De-activating the wheelie control will allow power wheelies through first and second gear – and even in third if there are some undulations on the road. That certainly doesn’t happen on your average cruiser. The Diavel V4 is loaded up with seemingly endless rider aids thanks to the top spec six-axis IMU. The IMU casts a watchful eye over your riding in an effort to keep the Ducati rubber-side-down at all times. The Diavel gets the top level Ducati Traction Control Evo 2, Ducati Wheelie Control EVO, Ducati Power Launch Evo, Ducati Quick Shift Evo 2 and ABS Cornering Evo. This is the same tech found on the Panigale V4 so the Diavel isn’t bringing a knife to the gunfight. All these aids are adjustable within each ride mode and can also be turned off.
The four modes are Rain, Urban, Touring and Sport. Each mode is customisable but generally the Rain mode is low power with max rider aids, Urban mode is similar with a little less traction control and wheelie intervention. Touring mode is set to have max power but with a soft throttle sensitivity and mid-level traction and wheelie control. Sport mode has full power again, but with a direct throttle sensitivity, with low TC intervention, sportier ABS and low wheelie intervention. With traction control on, you can feel the bike holding back the power while cranked over and gradually allowing more power as the bike stands up on corner exit.
I ended up setting Sport mode to have no TC and no wheelie intervention which gives a more raw, old-school performance. The Diavel does love a wheelie and also laying down bulk rubber all over your favourite set of bends. While hooning is an absolute riot, it isn’t the only feather in the cap of the Diavel, it can also cruise with the best them. The engine makes oodles of torque down low and the throttle connection is very precise and predictable.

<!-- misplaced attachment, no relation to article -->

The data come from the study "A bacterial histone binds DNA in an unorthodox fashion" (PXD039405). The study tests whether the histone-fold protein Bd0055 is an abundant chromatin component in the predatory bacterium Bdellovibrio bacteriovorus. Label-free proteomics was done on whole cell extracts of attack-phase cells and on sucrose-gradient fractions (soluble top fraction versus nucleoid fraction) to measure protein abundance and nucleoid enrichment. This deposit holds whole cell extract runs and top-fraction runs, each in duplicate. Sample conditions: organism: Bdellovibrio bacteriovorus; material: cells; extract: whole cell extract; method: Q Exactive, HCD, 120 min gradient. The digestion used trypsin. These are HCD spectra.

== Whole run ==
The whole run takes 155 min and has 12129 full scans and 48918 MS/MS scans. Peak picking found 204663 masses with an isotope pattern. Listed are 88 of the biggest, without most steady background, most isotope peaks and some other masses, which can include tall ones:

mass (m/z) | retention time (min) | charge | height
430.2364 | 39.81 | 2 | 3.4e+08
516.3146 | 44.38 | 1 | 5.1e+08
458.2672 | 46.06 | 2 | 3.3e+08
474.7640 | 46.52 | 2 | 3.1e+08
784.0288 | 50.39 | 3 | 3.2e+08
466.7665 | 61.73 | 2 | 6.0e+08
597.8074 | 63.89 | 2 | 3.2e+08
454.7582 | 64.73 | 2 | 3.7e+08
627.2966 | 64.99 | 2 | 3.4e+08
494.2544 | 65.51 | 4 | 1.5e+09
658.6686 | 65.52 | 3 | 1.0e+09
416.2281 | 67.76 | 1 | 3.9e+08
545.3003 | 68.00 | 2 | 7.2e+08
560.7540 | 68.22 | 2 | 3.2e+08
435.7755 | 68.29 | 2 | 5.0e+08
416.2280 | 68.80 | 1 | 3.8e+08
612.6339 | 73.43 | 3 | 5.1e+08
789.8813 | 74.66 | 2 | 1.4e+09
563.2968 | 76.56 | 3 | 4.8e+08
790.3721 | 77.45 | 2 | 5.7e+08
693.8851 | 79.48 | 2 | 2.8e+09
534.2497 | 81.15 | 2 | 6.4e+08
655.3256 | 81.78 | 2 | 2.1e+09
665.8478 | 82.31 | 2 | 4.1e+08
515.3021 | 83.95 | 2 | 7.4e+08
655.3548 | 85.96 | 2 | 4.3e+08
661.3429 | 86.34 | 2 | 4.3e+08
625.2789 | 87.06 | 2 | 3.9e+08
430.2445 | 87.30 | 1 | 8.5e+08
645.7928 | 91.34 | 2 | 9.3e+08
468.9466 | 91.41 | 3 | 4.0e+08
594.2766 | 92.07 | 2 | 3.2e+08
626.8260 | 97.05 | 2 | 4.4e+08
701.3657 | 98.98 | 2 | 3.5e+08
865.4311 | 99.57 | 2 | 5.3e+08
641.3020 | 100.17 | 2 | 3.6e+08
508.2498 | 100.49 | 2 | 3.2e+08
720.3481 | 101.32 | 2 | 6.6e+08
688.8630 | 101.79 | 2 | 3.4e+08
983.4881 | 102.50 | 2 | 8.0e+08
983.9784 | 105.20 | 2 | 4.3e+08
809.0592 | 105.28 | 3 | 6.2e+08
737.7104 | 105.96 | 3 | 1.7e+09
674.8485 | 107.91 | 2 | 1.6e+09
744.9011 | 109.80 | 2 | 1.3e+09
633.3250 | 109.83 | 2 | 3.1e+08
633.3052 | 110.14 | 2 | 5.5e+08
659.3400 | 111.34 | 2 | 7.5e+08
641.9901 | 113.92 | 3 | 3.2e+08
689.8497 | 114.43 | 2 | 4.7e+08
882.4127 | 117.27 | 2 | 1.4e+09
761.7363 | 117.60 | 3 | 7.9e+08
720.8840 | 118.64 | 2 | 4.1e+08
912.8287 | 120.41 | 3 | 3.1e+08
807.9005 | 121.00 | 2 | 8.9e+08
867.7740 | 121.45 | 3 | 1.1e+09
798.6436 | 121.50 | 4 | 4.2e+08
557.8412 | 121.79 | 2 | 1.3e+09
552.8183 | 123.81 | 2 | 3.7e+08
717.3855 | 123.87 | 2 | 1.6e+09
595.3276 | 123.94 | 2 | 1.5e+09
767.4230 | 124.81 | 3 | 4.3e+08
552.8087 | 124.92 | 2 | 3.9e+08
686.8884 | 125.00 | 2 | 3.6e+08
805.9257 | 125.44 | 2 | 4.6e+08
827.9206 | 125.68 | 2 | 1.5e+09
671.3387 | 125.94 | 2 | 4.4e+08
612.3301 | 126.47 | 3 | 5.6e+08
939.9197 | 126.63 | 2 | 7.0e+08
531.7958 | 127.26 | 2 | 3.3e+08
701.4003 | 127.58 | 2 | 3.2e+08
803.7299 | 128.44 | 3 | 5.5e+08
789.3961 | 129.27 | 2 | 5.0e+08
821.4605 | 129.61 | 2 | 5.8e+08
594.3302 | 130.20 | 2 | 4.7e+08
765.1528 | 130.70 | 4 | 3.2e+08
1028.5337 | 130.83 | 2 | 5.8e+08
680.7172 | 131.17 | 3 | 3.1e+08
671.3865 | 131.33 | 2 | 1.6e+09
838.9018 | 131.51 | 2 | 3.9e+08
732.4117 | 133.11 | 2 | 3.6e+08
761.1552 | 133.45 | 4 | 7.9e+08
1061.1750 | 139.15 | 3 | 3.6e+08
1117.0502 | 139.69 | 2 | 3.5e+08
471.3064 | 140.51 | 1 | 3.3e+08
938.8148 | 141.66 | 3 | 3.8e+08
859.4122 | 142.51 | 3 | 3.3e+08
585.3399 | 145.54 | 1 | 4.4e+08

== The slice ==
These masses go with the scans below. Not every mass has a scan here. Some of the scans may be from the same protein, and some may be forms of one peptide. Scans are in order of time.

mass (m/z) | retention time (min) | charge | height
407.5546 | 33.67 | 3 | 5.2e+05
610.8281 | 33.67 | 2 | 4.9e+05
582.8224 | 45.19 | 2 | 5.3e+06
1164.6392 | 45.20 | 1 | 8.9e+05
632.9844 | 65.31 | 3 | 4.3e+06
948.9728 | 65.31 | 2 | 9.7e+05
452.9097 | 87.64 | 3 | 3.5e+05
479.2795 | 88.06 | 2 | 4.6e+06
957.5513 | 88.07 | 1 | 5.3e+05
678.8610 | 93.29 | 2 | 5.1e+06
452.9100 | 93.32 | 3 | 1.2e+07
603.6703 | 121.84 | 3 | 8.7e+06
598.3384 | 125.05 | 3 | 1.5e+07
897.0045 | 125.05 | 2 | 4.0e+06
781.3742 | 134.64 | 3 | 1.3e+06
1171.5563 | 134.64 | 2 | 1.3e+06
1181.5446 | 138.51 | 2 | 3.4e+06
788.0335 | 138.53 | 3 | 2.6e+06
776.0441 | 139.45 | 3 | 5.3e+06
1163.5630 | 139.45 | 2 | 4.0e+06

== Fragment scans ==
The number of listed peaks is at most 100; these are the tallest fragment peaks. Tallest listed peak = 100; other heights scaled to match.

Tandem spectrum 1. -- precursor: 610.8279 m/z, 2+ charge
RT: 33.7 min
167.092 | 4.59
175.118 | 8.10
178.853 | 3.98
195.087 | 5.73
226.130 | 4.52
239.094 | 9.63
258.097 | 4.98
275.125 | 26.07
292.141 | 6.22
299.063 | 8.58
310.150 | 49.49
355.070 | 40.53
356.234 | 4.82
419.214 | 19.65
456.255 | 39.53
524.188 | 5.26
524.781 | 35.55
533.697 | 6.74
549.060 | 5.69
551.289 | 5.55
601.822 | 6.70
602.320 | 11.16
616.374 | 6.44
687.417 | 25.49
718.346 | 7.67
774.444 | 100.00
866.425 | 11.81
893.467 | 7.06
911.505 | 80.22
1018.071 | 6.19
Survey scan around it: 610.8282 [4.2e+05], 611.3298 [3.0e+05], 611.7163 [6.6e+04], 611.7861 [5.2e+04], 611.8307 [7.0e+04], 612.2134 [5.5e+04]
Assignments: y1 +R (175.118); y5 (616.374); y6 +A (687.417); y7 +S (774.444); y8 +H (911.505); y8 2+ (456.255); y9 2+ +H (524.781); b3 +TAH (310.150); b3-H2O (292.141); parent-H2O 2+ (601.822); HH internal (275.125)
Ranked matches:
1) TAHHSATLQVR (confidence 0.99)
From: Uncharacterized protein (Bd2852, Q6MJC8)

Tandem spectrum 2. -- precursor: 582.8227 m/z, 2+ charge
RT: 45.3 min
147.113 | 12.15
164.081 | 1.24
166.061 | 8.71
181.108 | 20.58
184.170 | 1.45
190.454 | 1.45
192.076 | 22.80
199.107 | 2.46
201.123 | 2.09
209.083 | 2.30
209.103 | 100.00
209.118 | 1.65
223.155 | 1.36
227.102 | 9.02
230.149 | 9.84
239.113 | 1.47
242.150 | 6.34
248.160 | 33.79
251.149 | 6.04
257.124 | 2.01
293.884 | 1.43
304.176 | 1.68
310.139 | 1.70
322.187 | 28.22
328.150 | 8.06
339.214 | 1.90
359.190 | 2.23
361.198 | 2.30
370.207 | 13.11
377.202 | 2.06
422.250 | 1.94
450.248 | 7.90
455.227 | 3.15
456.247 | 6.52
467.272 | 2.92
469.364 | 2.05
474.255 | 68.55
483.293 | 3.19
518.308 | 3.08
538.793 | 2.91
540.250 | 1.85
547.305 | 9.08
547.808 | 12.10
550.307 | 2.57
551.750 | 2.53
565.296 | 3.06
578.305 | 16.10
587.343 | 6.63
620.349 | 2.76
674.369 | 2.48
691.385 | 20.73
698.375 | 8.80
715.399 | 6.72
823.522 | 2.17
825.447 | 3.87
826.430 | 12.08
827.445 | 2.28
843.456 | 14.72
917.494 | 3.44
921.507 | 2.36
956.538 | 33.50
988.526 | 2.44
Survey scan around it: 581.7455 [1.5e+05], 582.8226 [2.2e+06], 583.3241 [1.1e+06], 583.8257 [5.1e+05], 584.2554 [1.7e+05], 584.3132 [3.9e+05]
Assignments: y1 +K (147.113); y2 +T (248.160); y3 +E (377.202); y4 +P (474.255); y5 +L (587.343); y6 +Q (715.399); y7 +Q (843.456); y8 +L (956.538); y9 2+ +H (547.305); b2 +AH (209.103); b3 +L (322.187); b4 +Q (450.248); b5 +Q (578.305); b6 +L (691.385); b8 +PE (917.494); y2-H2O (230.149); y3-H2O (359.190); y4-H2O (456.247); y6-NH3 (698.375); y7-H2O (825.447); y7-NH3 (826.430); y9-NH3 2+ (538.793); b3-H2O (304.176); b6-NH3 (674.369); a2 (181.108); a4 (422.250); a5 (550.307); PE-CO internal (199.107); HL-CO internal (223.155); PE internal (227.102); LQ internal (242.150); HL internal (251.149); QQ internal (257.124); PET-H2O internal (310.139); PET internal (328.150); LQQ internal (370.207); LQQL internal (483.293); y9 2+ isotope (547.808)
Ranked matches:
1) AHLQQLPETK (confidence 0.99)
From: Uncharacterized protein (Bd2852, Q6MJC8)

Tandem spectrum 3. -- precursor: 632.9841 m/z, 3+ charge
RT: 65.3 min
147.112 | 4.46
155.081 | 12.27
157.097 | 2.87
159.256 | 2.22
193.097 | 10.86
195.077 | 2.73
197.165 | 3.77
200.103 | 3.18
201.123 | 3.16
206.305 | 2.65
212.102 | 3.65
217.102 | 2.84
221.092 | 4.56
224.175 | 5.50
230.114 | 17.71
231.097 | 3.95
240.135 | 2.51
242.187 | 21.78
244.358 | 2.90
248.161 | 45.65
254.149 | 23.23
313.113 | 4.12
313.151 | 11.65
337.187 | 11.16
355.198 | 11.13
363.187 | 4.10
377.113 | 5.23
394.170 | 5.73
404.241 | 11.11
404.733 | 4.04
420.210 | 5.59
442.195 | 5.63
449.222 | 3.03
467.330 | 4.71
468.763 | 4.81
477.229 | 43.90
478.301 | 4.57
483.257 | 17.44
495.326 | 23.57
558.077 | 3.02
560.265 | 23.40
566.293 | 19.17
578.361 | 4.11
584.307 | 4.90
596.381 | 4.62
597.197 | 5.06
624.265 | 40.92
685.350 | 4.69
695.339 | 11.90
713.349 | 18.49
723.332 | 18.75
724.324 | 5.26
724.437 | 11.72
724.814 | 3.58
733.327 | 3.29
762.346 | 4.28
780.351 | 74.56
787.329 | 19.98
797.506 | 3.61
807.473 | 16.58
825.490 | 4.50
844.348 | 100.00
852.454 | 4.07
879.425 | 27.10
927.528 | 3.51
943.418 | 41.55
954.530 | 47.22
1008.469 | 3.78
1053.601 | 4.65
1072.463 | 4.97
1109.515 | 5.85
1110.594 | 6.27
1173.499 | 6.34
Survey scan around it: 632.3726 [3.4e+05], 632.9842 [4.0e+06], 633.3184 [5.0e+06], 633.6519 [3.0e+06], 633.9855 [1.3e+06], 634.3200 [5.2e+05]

While tootling along low in the revs, the engine can feel a little clunky through the drivetrain, I find cruising a gear lower than I would usually a bit more comfortable to have the engine spinning a little more. While riding at a steady pace, I can hear the engine shutting off the rear two cylinders to create less heat and save fuel as well as when pulled up at the traffic lights with the clutch in. As soon as you either release the clutch or twist the throttle, all four cylinders come back online for maximum drive.
The quickshifter is a real pleasure to use even while low in the revs. The ECU takes into account gear, revs, throttle position and even lean angle now to ensure the smoothest gear change possible to retain maximum traction and drive just like the Panigale V4.
The handling is looked after by Sachs equipment. Down the back there is a fully adjustable monoshock attached to a chunky single-sided swingarm housing that massive rear wheel. I don’t envy the workload of that poor rear shock in managing the 240-wide rear tyre getting an absolute pounding by my heavy throttle hand. Even while intentionally breaking traction when powering out of corners in the twisties, the rear-end was up to the task. I could do with a little more preload to reduce the exhaust and ’pegs scraping mid-corner when there are bumps, but the onboard tool-kit consists of only one allen key.